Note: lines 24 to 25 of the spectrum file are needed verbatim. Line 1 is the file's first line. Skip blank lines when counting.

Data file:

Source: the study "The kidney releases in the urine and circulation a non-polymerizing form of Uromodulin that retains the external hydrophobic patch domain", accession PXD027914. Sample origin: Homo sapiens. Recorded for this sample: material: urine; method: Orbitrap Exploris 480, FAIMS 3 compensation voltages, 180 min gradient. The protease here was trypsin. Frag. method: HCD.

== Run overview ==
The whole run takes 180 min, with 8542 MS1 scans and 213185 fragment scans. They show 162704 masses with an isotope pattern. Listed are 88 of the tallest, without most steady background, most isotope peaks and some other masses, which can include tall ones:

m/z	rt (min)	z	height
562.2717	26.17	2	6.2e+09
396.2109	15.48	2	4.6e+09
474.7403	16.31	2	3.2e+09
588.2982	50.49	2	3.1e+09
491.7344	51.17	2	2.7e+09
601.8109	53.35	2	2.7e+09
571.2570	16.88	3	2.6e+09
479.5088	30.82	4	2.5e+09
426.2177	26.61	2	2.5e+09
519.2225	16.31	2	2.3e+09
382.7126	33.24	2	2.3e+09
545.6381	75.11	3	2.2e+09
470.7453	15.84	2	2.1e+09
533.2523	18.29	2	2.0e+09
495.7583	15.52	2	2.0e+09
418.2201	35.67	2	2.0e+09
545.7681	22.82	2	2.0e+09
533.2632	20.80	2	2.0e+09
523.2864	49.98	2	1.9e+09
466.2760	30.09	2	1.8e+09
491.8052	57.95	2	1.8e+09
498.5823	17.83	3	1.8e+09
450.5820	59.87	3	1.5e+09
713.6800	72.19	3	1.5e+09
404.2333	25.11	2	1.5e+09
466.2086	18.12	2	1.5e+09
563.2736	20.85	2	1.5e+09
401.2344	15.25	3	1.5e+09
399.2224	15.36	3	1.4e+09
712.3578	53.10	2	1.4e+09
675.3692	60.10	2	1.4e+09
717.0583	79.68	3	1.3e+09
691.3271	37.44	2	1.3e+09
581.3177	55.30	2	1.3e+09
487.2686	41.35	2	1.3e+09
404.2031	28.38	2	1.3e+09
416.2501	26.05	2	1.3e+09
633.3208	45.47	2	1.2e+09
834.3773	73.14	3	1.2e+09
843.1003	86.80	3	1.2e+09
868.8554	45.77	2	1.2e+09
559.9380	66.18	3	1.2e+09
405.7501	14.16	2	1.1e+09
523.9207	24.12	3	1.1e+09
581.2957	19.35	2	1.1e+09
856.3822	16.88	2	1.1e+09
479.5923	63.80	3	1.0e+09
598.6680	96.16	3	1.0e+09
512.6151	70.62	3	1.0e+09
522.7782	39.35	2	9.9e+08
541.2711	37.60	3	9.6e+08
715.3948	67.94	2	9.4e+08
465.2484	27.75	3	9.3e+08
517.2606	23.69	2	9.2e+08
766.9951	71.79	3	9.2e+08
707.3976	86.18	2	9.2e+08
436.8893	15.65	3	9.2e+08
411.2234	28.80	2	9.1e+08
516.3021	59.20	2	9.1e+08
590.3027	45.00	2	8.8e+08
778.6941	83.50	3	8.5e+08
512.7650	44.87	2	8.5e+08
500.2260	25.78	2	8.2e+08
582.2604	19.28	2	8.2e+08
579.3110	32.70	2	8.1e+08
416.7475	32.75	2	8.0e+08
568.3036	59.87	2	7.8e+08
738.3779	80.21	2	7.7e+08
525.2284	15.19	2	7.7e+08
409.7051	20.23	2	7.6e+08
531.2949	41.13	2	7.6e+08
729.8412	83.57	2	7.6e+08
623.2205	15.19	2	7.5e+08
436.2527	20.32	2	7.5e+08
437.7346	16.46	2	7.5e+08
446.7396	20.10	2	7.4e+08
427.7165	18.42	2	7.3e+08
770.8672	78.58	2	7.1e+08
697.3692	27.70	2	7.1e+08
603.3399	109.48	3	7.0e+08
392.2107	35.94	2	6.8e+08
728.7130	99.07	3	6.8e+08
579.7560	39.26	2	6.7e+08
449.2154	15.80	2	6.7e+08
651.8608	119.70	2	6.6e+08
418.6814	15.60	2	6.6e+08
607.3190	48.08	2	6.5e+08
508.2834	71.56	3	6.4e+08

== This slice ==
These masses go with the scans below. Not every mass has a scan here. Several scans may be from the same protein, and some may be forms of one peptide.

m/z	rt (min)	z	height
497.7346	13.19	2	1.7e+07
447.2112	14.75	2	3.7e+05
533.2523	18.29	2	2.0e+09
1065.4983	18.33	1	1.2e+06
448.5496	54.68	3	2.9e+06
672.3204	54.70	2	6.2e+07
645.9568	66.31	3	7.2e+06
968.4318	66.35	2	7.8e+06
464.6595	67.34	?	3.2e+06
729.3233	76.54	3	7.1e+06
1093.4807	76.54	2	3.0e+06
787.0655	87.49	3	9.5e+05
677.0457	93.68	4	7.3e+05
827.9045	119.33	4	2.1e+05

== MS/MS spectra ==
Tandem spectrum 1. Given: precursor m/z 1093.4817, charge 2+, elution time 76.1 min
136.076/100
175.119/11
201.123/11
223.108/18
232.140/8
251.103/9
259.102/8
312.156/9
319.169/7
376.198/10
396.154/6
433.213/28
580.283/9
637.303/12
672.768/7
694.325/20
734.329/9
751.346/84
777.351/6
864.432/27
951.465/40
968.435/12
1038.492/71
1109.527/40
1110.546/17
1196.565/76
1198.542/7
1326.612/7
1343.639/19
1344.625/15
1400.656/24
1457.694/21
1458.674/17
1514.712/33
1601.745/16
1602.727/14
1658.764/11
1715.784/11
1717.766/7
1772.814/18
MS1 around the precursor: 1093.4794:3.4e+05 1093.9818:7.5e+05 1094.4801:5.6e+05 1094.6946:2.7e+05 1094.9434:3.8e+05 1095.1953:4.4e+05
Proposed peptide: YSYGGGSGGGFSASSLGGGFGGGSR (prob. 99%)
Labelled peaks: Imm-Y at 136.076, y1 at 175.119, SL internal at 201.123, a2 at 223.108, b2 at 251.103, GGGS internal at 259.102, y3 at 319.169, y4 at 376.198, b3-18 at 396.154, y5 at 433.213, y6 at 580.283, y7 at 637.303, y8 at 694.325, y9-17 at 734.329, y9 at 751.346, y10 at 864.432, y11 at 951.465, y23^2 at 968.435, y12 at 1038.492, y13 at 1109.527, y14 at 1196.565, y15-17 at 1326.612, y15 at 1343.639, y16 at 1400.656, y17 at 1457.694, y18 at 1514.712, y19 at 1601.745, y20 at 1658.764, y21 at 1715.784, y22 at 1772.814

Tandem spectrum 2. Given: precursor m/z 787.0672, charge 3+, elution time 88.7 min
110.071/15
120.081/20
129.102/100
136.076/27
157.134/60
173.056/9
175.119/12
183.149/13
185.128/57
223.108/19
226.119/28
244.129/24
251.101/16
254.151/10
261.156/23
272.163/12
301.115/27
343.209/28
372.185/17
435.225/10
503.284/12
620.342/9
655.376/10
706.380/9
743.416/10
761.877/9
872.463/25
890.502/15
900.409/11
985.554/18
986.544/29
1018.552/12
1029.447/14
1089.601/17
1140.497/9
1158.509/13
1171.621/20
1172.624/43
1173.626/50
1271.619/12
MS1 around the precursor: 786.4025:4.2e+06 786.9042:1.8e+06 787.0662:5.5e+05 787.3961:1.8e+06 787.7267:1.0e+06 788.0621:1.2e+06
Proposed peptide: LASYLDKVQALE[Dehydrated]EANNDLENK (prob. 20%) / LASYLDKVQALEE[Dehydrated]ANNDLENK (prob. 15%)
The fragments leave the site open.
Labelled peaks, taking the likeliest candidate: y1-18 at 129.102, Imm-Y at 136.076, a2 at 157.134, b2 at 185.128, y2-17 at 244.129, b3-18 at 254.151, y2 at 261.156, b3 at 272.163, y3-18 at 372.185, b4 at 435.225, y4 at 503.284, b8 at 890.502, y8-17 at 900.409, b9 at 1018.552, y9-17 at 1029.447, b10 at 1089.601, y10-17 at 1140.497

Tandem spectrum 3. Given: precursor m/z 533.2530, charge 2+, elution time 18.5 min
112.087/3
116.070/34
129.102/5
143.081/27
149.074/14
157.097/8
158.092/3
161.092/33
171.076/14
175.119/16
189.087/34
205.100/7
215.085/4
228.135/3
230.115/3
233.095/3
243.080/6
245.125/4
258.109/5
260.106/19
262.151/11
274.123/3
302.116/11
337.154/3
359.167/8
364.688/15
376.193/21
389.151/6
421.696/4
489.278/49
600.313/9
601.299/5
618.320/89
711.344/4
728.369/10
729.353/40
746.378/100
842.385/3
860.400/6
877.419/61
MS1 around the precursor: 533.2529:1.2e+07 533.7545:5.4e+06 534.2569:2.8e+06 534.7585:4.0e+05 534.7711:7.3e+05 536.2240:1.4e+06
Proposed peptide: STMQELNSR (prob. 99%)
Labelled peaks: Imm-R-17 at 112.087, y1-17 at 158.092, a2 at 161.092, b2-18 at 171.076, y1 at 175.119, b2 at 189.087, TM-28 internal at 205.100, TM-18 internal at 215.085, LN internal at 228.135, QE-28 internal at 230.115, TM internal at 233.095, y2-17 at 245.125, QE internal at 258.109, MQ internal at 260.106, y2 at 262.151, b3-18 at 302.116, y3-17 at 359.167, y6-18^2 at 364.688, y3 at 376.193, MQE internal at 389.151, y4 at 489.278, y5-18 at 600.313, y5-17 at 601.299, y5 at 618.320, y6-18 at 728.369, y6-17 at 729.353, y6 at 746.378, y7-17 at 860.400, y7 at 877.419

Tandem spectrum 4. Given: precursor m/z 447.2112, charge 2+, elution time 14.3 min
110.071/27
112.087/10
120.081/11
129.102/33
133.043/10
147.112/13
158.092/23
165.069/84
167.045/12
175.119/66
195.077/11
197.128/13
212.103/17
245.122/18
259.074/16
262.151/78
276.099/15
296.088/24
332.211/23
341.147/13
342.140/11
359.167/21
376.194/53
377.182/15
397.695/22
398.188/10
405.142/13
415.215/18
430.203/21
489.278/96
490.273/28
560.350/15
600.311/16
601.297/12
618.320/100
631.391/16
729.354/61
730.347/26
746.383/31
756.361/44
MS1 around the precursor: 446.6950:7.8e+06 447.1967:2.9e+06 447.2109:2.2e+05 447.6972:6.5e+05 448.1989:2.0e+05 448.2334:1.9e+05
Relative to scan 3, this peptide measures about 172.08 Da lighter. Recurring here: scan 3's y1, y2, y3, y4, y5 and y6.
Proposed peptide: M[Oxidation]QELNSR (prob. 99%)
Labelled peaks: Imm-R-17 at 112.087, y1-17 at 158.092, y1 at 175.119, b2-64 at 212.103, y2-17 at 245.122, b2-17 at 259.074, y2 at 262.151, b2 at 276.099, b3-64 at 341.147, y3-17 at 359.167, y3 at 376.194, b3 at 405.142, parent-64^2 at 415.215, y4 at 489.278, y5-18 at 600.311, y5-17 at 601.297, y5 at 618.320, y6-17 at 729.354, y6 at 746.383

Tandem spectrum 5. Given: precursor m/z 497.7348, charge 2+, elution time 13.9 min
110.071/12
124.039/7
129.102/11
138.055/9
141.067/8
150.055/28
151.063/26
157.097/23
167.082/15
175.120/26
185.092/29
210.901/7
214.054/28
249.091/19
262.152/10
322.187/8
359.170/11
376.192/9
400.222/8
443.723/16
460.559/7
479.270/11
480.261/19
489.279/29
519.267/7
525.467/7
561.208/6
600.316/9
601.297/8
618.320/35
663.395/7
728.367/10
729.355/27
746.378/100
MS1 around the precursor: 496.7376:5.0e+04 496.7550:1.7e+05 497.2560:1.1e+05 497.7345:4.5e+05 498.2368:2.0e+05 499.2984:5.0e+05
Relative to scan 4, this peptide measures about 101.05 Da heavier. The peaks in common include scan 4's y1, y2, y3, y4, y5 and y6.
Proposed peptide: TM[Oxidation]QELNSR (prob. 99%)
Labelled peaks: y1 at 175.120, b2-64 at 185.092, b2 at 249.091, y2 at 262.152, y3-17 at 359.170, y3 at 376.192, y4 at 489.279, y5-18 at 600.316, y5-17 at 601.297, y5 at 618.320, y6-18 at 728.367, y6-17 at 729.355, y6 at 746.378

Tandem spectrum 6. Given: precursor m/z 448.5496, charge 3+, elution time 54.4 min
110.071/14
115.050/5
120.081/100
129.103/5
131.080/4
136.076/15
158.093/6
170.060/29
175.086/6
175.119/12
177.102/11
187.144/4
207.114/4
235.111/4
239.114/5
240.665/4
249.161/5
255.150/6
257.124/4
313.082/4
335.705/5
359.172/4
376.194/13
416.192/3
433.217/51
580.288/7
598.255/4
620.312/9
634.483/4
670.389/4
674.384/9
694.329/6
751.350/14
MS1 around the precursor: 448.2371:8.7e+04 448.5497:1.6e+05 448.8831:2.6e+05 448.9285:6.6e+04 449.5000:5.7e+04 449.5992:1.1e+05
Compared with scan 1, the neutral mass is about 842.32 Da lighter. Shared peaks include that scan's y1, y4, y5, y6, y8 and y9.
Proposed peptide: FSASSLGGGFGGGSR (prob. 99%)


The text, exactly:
466.2760	30.09	2	1.8e+09
491.8052	57.95	2	1.8e+09